February 13, 2014
With tax season in full swing, you are likely busy compiling all of your tax documents and expense receipts to support the preparation of your return. When you think about it, there is a lot you can learn from preparing to file your tax return. It provides the perfect snapshot of where you stand financially, which can offer important insights into your money management habits. While there are many different components that impact your finances, three key questions to consider when it comes to your taxes include:
Are You Saving Enough for Retirement?
You can tell by looking at your tax return whether you made the maximum allowable contribution to tax-advantaged retirement saving options. If you didn’t this year, you may want to consider looking into setting up a Roth IRA, or another eligible investment account. Business owners who have SEP-IRAs but aren’t making their full contribution may also want to increase them.
Did You Maximize All Available Tax Deductions and Credits?
There are some deductions and tax credits that many taxpayers are aware of, and many more that they are not. By taking the time to review your tax return with our firm you can learn about all of the options you have available to you to lower your tax obligations.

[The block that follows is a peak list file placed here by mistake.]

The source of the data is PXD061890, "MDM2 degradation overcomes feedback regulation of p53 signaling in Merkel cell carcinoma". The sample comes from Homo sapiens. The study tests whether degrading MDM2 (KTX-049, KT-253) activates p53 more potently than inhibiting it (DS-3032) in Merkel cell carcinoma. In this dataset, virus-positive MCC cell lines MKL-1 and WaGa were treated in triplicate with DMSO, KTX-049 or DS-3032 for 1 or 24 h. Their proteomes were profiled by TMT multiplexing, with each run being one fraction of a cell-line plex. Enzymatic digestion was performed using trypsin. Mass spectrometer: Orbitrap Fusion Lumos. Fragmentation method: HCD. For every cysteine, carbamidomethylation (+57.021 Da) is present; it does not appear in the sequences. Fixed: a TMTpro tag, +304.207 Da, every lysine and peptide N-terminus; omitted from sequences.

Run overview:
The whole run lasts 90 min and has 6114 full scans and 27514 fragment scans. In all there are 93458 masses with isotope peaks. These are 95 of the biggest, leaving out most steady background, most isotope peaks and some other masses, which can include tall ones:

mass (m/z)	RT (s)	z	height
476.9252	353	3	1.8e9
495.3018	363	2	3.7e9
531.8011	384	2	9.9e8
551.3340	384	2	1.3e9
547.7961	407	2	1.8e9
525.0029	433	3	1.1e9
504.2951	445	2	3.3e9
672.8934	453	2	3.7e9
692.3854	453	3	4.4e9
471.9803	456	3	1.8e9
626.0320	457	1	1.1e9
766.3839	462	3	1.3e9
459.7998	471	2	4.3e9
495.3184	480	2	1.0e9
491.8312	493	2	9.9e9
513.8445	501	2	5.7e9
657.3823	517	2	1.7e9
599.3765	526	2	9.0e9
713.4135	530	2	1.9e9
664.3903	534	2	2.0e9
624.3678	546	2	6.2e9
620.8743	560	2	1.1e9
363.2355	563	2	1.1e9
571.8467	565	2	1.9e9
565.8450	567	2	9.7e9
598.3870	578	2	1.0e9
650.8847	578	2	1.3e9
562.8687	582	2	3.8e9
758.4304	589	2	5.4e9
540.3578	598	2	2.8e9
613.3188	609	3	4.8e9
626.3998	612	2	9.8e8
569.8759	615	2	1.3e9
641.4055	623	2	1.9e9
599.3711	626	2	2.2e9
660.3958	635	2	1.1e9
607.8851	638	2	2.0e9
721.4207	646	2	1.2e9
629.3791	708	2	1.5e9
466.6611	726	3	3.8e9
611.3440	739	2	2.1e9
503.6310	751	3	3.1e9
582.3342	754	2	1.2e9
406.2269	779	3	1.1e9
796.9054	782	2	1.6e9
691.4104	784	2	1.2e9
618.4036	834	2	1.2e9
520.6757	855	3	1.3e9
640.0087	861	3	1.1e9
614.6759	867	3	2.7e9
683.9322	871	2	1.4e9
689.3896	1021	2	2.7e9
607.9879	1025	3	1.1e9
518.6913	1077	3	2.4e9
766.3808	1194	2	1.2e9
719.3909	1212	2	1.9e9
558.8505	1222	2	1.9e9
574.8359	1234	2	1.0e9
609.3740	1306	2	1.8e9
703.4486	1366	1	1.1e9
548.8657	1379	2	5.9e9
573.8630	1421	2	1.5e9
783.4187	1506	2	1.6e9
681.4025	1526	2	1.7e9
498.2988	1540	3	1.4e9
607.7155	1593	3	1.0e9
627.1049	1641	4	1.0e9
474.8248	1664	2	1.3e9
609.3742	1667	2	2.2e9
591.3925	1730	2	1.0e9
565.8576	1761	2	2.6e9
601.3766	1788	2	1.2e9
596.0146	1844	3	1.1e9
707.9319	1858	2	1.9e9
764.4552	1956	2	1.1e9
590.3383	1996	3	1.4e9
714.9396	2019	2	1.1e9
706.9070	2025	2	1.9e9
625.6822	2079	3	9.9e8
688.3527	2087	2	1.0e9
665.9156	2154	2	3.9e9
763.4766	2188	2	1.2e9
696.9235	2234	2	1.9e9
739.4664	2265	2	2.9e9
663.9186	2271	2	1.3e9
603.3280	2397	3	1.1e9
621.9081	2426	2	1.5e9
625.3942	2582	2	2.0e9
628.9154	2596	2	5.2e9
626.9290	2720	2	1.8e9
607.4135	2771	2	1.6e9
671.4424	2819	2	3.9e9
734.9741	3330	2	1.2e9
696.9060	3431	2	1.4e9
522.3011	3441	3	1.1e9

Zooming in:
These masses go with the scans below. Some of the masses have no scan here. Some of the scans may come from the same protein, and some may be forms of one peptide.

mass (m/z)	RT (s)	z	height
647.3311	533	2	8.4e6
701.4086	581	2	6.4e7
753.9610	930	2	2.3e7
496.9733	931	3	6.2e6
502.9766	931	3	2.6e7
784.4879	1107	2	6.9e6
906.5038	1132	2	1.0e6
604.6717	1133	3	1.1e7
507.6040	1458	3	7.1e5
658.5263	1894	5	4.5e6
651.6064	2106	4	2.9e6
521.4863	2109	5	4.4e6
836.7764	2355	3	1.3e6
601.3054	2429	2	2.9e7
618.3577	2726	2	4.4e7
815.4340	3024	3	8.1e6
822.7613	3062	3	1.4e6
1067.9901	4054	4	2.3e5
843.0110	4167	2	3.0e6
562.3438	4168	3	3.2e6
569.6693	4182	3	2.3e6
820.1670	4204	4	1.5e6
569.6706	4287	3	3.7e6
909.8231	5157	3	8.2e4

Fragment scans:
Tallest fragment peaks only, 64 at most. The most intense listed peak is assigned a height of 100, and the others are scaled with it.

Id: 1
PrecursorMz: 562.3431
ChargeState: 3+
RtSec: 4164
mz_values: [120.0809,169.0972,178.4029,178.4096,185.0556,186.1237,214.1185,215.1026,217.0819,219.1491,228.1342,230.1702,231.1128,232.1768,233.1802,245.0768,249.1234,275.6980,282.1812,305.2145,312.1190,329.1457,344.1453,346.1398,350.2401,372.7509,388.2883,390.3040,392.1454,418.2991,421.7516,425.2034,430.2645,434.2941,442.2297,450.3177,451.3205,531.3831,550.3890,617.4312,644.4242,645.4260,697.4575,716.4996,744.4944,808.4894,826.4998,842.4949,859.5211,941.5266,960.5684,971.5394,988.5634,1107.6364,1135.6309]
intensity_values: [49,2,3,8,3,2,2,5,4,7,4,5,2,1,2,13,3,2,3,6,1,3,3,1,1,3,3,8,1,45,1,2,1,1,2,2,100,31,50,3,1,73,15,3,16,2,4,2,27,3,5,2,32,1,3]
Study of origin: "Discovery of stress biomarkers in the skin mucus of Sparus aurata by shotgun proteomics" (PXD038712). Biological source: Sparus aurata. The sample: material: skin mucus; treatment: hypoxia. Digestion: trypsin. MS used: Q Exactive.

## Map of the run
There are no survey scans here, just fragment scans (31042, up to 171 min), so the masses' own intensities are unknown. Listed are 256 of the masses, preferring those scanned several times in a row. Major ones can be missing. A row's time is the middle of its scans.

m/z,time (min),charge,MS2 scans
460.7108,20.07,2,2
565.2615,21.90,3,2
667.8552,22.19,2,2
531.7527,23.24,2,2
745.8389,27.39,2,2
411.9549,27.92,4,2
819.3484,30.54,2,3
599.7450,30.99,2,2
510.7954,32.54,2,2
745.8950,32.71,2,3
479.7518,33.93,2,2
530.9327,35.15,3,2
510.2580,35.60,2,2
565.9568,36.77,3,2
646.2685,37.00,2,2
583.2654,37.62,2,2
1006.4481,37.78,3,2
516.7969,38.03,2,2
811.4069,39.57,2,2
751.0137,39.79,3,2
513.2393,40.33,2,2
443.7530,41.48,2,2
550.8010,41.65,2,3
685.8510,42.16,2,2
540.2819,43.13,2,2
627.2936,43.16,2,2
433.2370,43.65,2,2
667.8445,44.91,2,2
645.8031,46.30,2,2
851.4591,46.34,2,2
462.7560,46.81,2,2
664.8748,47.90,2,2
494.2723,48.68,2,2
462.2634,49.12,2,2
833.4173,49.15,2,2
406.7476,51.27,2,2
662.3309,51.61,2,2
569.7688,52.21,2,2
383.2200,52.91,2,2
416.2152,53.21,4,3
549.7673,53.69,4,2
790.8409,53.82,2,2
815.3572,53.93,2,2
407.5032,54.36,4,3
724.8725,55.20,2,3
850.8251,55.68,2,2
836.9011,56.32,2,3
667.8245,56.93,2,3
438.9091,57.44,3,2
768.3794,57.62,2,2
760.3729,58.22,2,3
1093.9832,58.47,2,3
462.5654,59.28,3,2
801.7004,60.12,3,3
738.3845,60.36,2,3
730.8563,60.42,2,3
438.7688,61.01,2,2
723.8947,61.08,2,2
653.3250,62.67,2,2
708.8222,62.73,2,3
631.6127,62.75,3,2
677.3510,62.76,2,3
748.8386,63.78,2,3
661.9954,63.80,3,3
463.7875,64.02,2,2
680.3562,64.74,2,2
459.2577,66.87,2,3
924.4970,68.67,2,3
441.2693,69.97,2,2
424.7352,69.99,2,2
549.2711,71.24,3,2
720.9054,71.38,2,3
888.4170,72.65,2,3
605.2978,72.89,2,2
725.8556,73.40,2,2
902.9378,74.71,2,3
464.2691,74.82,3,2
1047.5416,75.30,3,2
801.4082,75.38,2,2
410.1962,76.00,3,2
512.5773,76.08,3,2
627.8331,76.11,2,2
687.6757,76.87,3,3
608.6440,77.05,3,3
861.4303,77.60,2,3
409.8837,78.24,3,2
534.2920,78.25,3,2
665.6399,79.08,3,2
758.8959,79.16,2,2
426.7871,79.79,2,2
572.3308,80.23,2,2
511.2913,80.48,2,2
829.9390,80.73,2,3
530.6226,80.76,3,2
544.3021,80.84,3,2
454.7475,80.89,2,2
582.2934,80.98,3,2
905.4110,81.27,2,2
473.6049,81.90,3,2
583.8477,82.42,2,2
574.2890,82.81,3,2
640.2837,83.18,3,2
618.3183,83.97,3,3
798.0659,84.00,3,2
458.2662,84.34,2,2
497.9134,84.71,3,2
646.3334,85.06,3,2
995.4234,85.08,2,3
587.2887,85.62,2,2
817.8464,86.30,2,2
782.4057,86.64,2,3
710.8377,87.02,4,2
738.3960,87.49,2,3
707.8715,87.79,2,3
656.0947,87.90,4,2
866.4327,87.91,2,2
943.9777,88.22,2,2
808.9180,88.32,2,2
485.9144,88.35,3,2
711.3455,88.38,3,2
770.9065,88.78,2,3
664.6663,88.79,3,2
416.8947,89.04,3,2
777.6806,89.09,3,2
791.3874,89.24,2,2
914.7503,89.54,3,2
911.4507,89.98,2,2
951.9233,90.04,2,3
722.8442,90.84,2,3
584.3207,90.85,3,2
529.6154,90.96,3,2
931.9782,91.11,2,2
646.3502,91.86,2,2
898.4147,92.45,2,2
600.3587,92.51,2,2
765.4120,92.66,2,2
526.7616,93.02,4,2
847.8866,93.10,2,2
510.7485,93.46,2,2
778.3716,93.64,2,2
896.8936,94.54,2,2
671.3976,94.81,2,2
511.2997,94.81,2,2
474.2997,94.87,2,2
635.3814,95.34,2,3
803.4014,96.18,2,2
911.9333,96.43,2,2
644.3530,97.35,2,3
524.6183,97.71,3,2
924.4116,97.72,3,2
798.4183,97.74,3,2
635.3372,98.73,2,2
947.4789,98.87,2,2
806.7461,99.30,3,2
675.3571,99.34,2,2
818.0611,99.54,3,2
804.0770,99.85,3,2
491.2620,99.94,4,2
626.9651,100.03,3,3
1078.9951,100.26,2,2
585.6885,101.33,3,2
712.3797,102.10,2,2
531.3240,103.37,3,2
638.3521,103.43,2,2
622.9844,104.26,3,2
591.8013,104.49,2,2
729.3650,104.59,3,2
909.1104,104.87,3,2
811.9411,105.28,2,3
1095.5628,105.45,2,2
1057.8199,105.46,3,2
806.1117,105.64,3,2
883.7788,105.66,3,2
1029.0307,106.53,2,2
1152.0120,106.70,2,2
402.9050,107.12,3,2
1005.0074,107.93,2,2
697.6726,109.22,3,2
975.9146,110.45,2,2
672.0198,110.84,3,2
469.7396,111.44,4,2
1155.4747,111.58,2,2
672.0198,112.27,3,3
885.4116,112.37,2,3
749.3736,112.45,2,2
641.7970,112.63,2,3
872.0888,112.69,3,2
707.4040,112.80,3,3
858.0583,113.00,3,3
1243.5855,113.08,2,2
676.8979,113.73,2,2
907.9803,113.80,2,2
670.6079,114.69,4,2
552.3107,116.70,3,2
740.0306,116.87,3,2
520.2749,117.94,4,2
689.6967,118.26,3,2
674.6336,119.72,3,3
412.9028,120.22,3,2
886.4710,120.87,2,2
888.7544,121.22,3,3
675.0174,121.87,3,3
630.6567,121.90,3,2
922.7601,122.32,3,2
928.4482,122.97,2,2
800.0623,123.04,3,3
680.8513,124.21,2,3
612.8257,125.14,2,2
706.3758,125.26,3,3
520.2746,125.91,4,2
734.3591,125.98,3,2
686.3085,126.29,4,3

How Should You Use Your Refund?
In addition to making sure that you take the appropriate steps to maximize your tax refund, you should also consider what you do with it once you receive it. One option is to have your refund deposited directly into a savings or retirement account, effectively reducing the temptation to spend it right away. Another smart use for your refund is to use it to pay down any debts that you may have.
If you have questions about your financial situation, remember that we can help. Our team of financial professionals are dedicated to working with clients like you throughout the year to help you ensure that your tax return represents the financial picture you desire.
If you’re claiming deductions for business meals or auto expenses, expect the IRS to closely review them. In some cases, taxpayers have incomplete documentation or try to create records months (or years) later. In doing so, they fail to meet the strict substantiation requirements set forth under tax law. Tax auditors are adept at rooting out inconsistencies, omissions and errors in taxpayers’ records, as illustrated by one recent U.S. Tax Court case.
If you’ve ever yawned your way through a wordy, boring document, you might have wondered if your own writing was as hard to understand. Luckily, there’s a great tool to measure the readability of your writing, and it’s as close as your word processor. (Note: For this article, we use Microsoft Word as our example. Details will vary if you use another application.)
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